Australian Vocational Education and Training Research Association
Place of publication
Crows Nest, NSW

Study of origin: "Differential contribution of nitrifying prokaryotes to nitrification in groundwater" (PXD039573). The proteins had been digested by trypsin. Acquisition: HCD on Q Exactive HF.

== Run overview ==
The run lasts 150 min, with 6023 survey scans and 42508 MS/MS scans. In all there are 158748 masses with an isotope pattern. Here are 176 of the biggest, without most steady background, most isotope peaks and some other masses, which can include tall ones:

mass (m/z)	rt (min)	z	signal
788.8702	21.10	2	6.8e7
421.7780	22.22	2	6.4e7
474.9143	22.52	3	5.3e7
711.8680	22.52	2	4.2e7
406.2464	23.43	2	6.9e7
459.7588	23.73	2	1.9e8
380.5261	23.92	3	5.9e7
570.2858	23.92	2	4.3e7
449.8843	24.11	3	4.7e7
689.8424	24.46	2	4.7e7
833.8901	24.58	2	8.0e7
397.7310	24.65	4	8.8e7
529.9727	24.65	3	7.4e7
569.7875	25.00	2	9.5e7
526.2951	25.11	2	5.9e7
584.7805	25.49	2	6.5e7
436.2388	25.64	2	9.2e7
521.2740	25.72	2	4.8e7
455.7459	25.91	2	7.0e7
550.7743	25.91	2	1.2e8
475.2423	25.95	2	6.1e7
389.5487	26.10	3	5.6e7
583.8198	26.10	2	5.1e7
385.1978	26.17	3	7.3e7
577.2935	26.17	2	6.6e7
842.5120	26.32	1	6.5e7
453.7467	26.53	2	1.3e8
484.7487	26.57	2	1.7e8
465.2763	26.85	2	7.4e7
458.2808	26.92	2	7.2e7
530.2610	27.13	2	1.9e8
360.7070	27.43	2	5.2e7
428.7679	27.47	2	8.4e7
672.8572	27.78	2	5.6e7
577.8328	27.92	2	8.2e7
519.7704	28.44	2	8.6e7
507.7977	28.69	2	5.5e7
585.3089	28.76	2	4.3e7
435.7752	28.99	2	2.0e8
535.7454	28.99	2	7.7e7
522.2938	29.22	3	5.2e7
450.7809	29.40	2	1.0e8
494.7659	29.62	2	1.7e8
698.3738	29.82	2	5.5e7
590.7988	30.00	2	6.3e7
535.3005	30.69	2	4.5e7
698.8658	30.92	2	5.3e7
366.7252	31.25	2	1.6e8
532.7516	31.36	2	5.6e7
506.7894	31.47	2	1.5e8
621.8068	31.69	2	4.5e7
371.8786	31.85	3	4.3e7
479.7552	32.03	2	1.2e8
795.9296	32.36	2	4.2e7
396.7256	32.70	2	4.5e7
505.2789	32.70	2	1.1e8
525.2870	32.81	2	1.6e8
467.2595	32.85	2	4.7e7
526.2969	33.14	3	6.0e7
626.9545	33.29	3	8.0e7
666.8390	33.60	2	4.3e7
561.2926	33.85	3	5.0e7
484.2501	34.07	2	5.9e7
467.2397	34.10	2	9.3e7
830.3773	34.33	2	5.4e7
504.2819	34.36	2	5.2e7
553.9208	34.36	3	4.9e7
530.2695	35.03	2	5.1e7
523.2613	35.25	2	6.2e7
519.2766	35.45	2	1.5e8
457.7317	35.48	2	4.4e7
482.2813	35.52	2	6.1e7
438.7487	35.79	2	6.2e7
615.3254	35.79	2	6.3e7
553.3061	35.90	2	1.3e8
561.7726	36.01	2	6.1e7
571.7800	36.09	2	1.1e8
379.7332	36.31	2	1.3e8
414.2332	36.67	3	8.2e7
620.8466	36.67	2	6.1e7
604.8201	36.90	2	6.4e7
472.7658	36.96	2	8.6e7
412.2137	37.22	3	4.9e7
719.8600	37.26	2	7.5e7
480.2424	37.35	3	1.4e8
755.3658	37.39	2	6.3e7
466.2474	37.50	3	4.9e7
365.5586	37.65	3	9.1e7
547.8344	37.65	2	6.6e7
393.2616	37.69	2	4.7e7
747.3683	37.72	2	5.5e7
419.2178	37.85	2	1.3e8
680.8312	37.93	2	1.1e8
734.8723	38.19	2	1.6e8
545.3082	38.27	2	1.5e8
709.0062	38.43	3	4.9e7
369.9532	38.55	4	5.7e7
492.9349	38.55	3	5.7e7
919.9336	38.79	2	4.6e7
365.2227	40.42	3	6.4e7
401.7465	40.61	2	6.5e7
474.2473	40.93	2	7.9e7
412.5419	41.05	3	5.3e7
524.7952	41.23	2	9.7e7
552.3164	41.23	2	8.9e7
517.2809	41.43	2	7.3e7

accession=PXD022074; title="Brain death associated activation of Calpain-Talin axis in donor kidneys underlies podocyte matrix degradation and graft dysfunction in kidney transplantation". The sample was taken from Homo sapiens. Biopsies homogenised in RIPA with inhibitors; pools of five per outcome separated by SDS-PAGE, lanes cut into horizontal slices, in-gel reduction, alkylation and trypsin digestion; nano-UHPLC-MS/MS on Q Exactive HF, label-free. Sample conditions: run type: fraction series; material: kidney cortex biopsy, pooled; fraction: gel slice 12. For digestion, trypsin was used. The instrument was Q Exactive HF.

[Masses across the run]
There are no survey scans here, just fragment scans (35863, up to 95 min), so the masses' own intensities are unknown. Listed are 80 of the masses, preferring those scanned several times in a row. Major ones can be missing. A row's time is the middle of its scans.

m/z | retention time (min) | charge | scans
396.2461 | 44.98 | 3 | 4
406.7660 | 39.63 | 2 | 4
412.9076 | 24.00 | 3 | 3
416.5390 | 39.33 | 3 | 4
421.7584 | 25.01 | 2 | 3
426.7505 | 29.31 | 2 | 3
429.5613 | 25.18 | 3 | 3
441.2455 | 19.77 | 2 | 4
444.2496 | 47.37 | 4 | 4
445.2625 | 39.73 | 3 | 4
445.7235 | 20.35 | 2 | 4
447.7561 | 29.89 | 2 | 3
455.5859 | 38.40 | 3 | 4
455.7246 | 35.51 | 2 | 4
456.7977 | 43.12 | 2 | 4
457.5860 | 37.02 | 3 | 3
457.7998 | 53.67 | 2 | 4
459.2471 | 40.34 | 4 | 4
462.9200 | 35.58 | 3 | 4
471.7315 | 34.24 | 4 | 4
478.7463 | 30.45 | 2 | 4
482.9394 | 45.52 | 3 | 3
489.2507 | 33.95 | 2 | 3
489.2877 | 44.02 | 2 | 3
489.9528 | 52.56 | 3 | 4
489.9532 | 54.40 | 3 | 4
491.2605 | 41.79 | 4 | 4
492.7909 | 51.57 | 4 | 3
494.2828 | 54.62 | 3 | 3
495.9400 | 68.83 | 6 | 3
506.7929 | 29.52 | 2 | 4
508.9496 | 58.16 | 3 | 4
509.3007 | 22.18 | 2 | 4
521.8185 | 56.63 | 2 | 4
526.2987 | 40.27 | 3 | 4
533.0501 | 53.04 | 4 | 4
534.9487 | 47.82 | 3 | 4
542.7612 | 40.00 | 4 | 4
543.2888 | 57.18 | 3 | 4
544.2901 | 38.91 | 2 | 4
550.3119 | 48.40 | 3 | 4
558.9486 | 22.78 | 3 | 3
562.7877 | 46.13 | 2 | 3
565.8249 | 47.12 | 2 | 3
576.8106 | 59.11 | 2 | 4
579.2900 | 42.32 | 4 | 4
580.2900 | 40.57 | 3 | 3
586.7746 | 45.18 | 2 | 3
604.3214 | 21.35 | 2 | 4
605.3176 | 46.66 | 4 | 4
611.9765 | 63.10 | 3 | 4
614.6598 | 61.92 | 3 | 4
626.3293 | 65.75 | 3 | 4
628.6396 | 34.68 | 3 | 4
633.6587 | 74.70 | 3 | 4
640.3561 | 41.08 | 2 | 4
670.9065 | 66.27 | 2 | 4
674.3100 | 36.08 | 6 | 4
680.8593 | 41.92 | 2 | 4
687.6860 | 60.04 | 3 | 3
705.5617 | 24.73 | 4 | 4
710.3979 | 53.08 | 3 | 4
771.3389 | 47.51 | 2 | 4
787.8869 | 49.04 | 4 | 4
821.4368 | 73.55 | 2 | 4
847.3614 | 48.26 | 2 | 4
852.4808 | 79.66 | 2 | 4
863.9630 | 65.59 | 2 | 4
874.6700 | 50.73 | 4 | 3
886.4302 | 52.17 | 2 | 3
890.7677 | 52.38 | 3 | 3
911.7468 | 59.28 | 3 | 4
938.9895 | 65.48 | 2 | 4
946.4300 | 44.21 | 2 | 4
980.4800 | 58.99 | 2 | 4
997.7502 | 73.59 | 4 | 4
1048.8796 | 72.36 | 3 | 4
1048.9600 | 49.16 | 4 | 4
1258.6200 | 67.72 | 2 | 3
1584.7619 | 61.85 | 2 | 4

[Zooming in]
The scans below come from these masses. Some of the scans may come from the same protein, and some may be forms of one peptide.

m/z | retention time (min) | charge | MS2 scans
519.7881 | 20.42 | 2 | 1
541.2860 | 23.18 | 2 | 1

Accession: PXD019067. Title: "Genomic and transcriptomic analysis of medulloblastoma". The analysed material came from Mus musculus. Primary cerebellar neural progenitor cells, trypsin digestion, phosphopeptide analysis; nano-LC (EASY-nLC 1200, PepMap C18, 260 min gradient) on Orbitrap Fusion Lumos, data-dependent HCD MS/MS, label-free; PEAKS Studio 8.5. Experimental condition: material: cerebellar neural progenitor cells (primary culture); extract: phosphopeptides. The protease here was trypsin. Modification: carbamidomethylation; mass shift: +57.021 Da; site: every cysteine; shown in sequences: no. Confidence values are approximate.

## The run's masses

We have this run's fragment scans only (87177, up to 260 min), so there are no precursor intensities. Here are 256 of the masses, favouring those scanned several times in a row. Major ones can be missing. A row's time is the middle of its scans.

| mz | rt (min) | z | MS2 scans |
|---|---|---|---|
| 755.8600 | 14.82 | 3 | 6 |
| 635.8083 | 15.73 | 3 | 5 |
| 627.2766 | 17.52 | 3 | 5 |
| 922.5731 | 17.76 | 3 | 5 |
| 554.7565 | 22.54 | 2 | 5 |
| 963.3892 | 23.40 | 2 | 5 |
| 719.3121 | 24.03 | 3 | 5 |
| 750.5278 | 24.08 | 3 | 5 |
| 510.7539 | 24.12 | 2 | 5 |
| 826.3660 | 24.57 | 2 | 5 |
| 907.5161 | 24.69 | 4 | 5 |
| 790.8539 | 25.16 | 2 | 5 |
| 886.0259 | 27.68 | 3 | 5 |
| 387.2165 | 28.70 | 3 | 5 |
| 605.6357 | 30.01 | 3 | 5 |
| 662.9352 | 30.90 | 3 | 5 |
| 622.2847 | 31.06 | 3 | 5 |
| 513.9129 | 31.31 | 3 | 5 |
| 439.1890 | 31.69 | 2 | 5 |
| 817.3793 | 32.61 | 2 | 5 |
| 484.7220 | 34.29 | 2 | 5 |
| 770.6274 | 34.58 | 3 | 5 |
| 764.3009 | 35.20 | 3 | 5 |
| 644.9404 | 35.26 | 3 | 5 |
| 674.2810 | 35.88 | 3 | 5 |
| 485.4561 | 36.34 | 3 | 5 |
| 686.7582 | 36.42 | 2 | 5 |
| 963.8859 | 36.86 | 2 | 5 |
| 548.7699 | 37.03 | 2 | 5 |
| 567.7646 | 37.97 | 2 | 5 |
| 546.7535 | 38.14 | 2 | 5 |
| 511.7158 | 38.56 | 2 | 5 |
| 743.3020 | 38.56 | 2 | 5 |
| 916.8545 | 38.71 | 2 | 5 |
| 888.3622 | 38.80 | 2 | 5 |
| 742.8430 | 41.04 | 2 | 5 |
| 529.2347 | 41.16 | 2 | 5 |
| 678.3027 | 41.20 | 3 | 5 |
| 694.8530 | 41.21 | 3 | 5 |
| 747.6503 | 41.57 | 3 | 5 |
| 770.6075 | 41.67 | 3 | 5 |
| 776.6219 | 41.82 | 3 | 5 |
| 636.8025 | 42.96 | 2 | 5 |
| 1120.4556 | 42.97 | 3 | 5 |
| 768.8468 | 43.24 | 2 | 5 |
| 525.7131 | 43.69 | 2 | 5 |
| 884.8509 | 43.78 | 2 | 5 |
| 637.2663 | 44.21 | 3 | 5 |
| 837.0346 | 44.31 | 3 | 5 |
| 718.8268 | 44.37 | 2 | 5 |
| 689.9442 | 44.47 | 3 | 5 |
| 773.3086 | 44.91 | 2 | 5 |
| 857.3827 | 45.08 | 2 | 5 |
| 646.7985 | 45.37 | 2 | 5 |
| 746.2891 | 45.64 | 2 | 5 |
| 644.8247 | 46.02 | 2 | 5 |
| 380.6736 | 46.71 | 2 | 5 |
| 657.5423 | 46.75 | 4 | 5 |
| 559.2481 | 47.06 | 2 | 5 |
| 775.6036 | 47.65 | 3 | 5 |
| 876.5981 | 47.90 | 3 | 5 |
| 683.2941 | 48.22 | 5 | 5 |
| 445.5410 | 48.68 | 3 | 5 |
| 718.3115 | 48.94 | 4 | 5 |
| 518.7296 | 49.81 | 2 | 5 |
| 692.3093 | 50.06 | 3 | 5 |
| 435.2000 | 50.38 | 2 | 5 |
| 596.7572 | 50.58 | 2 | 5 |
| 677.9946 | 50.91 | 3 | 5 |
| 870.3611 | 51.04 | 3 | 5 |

In New Zealand the most important institutions that are responsible for the delivery of vocational education and training programs are the government owned and operated tertiary education institutions known as polytechnics.' The New Zealand polytechnics deliver programs at the certificate, diploma and degree level. During the course of the 1990s, expansion of participation in vocational education and training was a major priority on the part of the New Zealand Government. In order to enable this to occur without placing too great a financial burden on the government and taxpayers, the polytechnics have become more dependent upon non-government sources of income (both student fees and other sources) and have been opened up to increasing levels of competition with the view that this will compel them to operate at higher levels of efficiency. As well, it is thought competition will make the polytechnics more responsive to the demands of students and industry. At the same time the polytechnics have been given more autonomy such that they have been able to move into the delivery of programs formerly denied to them. The purpose of this paper is to look at some aspects of the cost efficiency of the operation of polytechnics in New Zealand between the years 1995 and 2002. The efficient operation of the polytechnics in New Zealand is important because they need to operate at high levels of cost efficiency if they are to provide the greatest possible contribution to the development of New Zealand's skill and knowledge base. In particular one issue to consider was whether the creation of larger polytechnic institutions could achieve lower unit costs and, therefore educate a greater number of students without significantly increasing costs. In order to achieve these larger institutions, the various polytechnics have attempted to 1) expand enrolments by diversifying into the delivery of degree programs, 2) attract additional students from overseas and 3) arrange (or been forced by circumstances into) mergers in order to create larger scale institutions. In the next section, a background account of the nature of the vocational education sector and the role of the New Zealand polytechnic is given. Following this, a section containing an analysis of the cost efficiency of New Zealand's polytechnics is provided, and in the final section some conclusions are given.